A test that can detect TB, including drug-resistant forms, in less than two hours could revolutionize treatment of the disease, according to the WHO, which is urging its roll-out across the globe.
Tuberculosis killed 4,700 people every day last year. The annual death toll of 1.7 million includes 380,000 people who are at particular risk because they have HIV.
The current diagnostic test for TB has been used for 125 years. It involves microscopic examination of a sputum sample and is not ideal because it doesn’t easily detect the growing number of strains that are resistant to antibiotics, or TB where the patient is also infected with HIV.
Some patients have to wait as long as three months to be diagnosed. The long wait also increases the chances they will infect others and, if they are given the wrong antibiotics for their particular strain of TB, drug resistance can worsen.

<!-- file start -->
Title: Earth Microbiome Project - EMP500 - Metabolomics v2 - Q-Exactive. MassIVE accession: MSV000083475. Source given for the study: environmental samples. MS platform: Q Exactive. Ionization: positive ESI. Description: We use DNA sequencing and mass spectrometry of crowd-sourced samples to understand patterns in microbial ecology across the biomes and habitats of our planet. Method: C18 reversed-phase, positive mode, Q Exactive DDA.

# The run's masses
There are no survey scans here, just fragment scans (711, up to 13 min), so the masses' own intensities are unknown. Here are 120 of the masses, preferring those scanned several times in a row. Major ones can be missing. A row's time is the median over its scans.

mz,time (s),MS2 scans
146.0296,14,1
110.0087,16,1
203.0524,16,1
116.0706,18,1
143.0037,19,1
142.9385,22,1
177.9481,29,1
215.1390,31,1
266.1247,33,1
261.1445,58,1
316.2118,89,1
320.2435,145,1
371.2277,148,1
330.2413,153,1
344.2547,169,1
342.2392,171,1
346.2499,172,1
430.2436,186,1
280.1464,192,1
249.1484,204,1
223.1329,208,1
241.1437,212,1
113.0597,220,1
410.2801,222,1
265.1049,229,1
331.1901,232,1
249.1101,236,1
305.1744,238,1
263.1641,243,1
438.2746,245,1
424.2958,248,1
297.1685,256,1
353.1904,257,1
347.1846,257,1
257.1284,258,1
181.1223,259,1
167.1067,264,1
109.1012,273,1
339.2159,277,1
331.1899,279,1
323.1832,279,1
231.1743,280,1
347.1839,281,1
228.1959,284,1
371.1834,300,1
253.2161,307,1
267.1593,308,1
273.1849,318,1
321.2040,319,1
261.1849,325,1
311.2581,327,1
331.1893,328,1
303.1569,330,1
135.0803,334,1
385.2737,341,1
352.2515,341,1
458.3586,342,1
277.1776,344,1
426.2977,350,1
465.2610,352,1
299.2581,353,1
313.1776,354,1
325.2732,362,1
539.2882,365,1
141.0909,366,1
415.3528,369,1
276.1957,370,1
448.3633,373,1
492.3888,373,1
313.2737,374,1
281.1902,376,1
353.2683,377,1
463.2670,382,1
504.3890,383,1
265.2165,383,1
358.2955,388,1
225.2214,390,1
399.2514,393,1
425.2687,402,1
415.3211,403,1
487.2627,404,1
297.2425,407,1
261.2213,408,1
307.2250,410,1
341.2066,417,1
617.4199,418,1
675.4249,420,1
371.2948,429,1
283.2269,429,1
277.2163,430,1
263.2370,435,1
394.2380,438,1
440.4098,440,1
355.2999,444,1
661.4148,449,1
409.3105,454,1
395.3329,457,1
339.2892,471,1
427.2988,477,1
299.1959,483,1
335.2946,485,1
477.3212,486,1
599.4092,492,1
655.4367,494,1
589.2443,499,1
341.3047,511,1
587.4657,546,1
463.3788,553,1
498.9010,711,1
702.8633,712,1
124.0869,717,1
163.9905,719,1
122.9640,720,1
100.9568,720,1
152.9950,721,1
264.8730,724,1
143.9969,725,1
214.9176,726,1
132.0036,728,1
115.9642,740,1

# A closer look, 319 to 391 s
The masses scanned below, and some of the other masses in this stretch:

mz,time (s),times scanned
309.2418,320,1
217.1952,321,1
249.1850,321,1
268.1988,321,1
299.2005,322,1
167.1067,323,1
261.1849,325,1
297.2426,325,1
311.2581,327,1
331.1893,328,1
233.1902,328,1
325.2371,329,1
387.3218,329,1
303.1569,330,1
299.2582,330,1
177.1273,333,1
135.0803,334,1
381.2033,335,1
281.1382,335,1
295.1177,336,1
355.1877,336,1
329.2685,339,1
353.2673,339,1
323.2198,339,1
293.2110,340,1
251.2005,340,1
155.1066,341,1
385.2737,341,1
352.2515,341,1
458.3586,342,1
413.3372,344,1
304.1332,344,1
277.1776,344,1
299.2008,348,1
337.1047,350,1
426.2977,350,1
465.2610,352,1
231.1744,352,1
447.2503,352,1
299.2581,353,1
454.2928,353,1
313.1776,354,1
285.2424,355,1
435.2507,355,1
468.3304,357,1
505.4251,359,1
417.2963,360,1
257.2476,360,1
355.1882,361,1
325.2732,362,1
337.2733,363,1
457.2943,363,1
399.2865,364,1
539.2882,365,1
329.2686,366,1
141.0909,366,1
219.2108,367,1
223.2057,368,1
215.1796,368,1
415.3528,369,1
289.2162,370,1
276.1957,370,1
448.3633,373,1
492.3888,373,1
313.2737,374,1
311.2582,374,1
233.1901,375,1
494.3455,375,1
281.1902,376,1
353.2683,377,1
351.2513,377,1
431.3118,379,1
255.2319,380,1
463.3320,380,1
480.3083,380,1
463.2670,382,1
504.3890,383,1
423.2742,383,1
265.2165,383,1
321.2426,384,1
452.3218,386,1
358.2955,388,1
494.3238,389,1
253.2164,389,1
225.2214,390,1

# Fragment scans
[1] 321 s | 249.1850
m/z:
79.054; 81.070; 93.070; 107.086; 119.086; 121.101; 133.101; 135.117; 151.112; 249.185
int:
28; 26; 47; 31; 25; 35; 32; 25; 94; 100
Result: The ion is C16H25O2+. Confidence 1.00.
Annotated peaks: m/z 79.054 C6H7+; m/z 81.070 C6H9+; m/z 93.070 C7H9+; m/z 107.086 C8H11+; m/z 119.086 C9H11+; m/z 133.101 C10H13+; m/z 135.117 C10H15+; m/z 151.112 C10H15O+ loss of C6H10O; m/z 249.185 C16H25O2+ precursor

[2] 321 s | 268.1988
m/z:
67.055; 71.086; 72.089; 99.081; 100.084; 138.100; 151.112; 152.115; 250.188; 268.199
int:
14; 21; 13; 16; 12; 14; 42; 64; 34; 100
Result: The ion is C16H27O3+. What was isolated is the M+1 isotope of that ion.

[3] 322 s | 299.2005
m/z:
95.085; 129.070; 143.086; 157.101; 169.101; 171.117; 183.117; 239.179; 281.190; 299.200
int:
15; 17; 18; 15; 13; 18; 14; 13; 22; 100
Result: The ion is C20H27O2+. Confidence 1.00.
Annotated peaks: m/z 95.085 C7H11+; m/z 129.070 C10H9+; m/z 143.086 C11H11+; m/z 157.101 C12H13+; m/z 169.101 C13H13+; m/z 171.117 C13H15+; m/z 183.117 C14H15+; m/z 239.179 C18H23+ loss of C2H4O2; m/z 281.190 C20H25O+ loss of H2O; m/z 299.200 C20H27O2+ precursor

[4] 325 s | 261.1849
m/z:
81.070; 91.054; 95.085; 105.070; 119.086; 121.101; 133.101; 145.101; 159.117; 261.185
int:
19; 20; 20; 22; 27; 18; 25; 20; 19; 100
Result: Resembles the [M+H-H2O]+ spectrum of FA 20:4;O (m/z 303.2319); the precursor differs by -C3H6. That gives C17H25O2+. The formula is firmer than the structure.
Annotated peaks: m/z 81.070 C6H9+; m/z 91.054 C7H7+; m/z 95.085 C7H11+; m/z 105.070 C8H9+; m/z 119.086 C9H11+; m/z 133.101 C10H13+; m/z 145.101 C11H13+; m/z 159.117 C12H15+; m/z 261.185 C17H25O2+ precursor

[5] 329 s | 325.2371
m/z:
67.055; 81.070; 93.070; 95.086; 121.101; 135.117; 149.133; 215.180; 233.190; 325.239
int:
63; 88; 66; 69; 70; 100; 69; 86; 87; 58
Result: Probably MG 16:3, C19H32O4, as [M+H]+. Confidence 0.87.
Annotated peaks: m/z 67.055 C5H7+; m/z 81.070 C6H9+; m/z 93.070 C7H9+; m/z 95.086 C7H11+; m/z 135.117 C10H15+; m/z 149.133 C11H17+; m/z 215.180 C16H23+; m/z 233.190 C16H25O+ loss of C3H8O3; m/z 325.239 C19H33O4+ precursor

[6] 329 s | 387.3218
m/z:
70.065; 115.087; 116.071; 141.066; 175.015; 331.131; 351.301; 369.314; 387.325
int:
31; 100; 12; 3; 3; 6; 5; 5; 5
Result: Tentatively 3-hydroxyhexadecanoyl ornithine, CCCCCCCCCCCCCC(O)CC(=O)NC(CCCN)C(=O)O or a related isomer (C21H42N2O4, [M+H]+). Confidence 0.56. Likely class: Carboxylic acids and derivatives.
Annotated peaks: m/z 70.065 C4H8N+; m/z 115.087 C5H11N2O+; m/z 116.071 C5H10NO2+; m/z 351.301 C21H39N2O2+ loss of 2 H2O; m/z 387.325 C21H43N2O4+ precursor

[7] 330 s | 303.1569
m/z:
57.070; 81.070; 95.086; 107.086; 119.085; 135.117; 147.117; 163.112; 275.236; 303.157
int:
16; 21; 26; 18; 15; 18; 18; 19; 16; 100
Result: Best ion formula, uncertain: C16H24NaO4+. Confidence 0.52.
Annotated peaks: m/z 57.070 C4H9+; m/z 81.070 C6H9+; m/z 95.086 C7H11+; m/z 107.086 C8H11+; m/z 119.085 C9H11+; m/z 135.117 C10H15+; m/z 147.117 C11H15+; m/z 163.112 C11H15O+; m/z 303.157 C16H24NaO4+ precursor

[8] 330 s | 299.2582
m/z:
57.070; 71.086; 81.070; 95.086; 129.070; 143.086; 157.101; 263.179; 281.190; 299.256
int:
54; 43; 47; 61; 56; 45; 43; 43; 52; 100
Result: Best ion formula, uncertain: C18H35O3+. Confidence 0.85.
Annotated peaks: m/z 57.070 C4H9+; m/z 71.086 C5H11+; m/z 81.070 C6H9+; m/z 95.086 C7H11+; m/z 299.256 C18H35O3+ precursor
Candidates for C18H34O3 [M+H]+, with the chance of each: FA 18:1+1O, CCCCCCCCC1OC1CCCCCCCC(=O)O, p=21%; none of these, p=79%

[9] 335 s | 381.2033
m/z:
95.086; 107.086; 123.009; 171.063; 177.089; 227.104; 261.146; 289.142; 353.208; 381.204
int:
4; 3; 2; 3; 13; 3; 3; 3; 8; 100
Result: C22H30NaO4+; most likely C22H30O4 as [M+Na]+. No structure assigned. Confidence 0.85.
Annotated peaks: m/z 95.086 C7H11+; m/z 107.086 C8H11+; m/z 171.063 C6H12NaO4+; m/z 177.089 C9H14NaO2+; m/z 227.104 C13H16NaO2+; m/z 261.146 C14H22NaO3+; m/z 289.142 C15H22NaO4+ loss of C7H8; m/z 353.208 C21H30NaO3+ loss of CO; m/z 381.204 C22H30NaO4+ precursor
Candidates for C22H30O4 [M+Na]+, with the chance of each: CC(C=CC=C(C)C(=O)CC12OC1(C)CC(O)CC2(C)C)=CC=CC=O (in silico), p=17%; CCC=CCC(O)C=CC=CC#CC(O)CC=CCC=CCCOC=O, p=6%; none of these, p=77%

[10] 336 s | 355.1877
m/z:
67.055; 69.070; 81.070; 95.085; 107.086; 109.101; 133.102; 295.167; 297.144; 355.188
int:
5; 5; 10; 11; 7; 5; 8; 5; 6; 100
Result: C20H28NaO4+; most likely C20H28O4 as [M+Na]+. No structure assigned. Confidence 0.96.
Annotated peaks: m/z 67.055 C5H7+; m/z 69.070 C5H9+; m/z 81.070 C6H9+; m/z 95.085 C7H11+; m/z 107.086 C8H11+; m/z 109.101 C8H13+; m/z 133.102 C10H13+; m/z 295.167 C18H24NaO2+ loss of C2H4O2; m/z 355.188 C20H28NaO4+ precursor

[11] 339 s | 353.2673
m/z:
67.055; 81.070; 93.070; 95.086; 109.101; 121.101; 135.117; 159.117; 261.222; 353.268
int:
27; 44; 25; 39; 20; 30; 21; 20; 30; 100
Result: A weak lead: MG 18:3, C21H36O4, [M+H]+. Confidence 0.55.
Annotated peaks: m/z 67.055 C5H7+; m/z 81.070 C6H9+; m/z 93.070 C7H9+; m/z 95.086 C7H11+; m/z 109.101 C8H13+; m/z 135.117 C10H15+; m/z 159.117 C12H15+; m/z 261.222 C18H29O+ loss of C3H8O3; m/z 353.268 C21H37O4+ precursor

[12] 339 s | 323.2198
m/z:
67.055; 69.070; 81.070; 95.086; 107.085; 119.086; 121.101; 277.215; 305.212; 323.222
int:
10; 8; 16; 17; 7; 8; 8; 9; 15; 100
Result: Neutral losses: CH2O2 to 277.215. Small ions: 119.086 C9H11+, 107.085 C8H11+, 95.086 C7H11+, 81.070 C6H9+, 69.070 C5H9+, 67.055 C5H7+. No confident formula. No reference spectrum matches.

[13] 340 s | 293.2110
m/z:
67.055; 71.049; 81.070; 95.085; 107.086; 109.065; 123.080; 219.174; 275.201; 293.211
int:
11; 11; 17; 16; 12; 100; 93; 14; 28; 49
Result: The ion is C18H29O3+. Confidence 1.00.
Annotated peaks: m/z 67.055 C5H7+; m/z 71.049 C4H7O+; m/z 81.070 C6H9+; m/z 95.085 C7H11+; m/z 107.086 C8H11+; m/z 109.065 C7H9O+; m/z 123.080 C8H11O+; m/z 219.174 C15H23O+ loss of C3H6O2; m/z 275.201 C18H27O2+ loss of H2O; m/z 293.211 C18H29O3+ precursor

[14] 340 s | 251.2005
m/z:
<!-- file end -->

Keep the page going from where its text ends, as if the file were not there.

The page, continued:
The new test delivers a result in 100 minutes.
“This new test represents a milestone for global TB diagnosis and care. It also represents new hope for the millions of people who are at the highest risk of TB and drug-resistant disease,” said Mario Raviglione, director of the WHO’s Stop TB department. “We have the scientific evidence, we have defined the policy, and now we aim to support implementation for impact in countries.”
The test is a fully automated nucleic acid amplification test, which the WHO says is simple and safe to use. It incorporates modern DNA technology that can be used outside of conventional laboratories — although there is need for a steady electricity supply.
The market price for the equipment is US$55,000 to US$62,000, with an additional US$55 to US$82 for the cartridges it uses. The makers, Cepheid, have agreed to cut the price by 75 percent for the poorest countries. However, at US$16.86 per test, the cost is higher than the current system.